UPDATE: Earlier reports that claimed Tony Scott was suffering from inoperable brain cancer are currently unconfirmed, with Deadline reporting — via Scott's widow, Donna — that this was not the case at all. A full investigation is underway and an autopsy is pending.
Tony Scott, director of such hit films as "Top Gun," "Crimson Tide" and "Man on Fire," has died after jumping off a bridge in San Pedro, Calif., on Sunday afternoon, Los Angeles police tell the Los Angeles Times. He was 68.
Earlier reports say a suicide note was found in Scott's car, which was parked on the bridge. The note actually contained contact information, with investigators later finding a suicide note at his office.
Law enforcement officials say that several witnesses saw Scott climb over a fence on the bridge and jump off without hesitation. His body was pulled out of the water by Los Angeles Police Department, California Highway Patrol and U.S. Coast Guard officials.
"I can confirm that Mr. Scott has indeed passed away. The family asks that their privacy be respected at this time," a spokesman said in an emailed statement.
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Tony Scott was the younger brother of fellow filmmaker Ridley Scott, with whom he founded the production company, Scott Free. After directing several high-profile commercials, he turned his focus to feature films and made his directorial debut with "The Hunger" (1983), a pop art vampire drama starring Catherine Deneuve, David Bowie and Susan Sarandon.
"The Hunger" would go on to earn a cult following, but Scott really hit the big time with his second feature, "Top Gun" (1986), a perfectly timed Reagan-era summer blockbuster that inspired real-life Navy enlistments to go through the roof. Scott went on to direct the following summer's biggest hit, "Beverly Hills Cop II" (1987).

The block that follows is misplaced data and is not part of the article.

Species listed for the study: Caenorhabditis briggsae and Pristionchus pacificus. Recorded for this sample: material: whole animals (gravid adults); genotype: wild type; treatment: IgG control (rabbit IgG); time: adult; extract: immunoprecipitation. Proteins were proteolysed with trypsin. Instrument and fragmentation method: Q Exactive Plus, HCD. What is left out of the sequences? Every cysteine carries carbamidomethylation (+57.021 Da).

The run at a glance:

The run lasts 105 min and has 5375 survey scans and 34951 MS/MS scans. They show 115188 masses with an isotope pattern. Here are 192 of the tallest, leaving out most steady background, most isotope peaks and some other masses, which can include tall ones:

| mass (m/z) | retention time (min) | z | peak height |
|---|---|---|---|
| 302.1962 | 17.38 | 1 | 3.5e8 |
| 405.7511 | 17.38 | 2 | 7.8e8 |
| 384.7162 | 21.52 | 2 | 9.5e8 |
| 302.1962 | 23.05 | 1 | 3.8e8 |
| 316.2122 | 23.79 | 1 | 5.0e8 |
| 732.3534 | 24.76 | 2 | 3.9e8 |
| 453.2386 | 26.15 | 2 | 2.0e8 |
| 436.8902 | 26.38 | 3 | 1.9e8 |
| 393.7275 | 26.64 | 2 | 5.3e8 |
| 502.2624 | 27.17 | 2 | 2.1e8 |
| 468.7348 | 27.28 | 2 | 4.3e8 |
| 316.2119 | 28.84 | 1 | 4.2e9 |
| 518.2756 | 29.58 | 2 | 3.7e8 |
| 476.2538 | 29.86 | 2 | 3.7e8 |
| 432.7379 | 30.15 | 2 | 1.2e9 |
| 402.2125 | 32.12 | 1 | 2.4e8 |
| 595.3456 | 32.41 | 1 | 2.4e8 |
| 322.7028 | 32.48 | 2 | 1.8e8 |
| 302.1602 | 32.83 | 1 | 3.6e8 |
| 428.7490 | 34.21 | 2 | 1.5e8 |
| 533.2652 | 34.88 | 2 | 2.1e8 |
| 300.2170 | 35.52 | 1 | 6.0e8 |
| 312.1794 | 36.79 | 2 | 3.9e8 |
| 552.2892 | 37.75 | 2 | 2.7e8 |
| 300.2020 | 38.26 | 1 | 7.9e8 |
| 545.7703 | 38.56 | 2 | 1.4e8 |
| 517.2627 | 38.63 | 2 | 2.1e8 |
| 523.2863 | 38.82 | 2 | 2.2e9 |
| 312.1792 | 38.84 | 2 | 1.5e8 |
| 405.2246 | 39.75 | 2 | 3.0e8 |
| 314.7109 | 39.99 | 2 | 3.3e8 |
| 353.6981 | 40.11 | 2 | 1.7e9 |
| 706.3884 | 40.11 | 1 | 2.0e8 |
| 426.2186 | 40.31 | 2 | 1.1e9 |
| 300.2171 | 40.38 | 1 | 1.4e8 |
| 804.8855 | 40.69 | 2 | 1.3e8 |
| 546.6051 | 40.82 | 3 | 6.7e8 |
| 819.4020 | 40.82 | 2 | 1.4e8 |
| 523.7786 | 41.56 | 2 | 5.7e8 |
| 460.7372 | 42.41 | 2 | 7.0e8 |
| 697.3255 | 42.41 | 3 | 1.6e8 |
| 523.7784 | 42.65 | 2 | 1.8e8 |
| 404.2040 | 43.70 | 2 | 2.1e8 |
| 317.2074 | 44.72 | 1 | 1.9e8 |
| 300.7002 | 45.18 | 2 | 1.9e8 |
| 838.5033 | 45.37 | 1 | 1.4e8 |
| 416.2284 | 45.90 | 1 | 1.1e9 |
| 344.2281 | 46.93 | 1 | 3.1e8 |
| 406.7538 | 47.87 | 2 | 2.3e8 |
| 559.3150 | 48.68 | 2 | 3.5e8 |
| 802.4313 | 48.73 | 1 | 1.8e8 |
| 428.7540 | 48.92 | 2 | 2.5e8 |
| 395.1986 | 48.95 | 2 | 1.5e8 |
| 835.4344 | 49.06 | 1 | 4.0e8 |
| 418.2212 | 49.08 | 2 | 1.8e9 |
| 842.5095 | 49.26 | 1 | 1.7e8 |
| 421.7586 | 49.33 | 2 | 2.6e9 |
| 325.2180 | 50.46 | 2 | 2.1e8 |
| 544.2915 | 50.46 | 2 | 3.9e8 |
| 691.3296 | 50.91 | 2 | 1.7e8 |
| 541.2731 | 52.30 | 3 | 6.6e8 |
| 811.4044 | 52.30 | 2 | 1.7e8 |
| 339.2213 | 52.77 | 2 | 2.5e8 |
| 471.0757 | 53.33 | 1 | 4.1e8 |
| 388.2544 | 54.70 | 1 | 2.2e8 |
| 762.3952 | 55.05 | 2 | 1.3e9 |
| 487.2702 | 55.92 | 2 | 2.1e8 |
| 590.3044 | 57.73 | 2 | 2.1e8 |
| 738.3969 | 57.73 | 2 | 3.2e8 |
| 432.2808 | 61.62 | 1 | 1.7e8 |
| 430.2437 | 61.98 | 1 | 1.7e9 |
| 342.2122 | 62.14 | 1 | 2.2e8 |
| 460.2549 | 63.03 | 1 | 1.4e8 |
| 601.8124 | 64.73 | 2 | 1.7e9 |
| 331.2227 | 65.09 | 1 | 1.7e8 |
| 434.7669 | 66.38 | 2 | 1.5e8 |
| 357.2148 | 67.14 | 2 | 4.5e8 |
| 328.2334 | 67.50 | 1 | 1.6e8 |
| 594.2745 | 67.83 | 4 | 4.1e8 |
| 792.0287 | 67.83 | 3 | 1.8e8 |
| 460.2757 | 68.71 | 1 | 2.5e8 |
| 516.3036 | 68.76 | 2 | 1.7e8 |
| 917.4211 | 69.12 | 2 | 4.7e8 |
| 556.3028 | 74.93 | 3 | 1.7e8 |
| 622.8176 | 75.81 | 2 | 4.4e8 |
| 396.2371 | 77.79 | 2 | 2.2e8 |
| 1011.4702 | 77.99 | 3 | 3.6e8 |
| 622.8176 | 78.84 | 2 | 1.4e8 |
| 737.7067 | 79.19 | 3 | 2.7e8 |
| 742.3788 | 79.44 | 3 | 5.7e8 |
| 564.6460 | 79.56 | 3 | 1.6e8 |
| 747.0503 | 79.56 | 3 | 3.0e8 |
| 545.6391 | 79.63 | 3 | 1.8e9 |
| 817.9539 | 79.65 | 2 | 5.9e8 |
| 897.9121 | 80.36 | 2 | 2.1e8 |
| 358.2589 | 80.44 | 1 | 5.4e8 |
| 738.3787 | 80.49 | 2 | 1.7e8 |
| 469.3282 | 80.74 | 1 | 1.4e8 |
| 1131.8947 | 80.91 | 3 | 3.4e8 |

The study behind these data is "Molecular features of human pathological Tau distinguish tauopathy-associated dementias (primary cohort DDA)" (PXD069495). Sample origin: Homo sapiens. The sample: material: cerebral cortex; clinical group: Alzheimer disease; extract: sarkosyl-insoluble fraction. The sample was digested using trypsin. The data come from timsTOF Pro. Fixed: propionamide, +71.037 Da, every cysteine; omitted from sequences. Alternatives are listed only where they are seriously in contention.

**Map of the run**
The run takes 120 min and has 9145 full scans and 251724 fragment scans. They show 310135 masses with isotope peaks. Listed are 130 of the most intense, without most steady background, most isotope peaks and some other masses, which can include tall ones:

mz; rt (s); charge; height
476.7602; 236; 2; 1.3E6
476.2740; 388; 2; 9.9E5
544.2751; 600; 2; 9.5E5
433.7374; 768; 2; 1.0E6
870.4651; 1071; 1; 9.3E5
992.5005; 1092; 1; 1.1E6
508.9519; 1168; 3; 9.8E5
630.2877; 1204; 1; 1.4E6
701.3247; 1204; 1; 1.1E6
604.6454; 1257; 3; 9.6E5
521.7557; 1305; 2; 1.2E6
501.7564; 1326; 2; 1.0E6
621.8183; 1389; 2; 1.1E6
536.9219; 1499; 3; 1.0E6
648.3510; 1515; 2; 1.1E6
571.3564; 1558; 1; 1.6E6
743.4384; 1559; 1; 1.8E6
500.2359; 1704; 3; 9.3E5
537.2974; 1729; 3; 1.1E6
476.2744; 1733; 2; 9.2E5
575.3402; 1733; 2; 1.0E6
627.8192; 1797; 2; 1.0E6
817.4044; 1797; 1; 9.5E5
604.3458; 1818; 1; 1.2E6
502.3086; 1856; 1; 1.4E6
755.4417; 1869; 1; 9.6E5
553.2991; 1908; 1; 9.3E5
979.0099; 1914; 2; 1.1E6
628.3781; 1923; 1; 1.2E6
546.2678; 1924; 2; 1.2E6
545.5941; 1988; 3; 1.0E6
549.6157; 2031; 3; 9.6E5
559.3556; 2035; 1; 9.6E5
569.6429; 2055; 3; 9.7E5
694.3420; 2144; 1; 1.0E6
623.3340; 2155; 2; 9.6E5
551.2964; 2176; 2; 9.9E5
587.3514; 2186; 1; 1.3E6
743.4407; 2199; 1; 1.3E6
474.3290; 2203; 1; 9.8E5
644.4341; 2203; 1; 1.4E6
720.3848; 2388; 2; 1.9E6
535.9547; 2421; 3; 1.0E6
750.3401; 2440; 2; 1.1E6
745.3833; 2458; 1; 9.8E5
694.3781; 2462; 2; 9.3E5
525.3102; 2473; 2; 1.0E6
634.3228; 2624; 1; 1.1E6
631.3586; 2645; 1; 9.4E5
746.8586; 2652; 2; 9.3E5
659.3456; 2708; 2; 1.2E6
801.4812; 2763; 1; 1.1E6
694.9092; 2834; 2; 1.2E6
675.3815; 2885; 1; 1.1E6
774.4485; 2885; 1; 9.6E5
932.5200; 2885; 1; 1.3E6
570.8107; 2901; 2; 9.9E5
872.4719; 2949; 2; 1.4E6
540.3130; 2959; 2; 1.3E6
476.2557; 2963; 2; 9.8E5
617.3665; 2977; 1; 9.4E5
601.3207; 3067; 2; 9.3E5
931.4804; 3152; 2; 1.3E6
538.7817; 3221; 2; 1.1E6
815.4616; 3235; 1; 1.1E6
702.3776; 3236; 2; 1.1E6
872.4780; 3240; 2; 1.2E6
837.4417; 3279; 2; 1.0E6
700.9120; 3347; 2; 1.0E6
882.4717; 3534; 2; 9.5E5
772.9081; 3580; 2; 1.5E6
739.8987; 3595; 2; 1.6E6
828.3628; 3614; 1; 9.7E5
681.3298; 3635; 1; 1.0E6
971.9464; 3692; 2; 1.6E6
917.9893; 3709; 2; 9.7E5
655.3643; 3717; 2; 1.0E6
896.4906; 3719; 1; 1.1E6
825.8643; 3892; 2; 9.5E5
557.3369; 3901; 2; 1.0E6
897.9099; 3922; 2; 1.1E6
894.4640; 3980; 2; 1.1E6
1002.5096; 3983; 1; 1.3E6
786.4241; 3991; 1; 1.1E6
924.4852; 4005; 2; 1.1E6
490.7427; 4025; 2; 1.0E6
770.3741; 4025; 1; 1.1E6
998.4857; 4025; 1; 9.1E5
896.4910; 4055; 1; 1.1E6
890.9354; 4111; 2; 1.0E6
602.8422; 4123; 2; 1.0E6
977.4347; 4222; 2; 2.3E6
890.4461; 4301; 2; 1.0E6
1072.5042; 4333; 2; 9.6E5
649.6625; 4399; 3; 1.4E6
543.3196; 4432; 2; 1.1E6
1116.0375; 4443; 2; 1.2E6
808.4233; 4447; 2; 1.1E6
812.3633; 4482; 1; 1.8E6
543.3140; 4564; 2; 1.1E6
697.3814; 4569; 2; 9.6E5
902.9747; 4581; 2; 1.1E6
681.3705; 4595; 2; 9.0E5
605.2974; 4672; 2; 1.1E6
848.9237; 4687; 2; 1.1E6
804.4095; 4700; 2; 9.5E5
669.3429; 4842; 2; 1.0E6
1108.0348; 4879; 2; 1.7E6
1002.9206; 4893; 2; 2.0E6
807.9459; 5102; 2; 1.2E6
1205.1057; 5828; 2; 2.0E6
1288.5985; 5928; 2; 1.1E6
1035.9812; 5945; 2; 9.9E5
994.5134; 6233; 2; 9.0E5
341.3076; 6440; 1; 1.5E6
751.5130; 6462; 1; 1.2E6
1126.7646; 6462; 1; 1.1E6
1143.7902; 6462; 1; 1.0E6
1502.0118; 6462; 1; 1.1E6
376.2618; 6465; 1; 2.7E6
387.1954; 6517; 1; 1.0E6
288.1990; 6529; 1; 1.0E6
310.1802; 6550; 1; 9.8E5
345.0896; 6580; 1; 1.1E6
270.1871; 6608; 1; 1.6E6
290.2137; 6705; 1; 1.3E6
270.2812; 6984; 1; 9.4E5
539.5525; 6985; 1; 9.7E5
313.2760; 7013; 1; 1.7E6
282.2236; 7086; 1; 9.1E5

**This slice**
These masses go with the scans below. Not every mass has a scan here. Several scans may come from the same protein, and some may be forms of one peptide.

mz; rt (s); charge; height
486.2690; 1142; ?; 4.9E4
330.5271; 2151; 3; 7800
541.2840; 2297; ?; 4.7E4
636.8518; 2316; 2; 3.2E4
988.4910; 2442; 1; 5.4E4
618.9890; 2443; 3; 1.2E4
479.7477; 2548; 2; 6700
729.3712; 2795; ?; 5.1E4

From there, Scott went on to work with Kevin Costner on the nasty vengeance thriller, "Revenge" (1990), and reunited with Tom Cruise for the NASCAR drama, "Days of Thunder" (1990). He worked with Bruce Willis and Damon Wayans in one of 1991's top guilty pleasures, "The Last Boy Scout," and worked with screenwriter Quentin Tarantino in the 1993 cult favorite, "True Romance."
Scott would begin what would end up being a long-term working relationship with star Denzel Washington with "Crimson Tide" (1995), a Cold War thriller set almost entirely on board a submarine. Scott then worked with Robert De Niro and Wesley Snipes in "The Fan" (1996) and reunited with "Crimson Tide" co-star Gene Hackman in the political thriller starring Will Smith, "Enemy of the State" (1998).
After working with Robert Redford and Brad Pitt on another political thriller, "Spy Game" (2001), Scott worked almost exclusively with Denzel Washington, with their second collaboration being the intense kidnapping thriller, "Man on Fire" (2004). They took a break long enough for Scott to direct the Keira Knightley action flick, "Domino" (2005), and then went on to the sci-fi mystery thriller, "Deja Vu" (2006). They also collaborated on the remake of "The Taking of Pelham 123" (2009) and last collaborated on the runaway train drama, "Unstoppable" (2010), co-starring Chris Pine.
At the time of his death, Tony Scott had several film projects in development, including his longtime dream project, "Potsdamer Platz," and a sequel to "Top Gun."
The Films of Tony Scott
Originally published on August 20, 2012 at 12:52 am.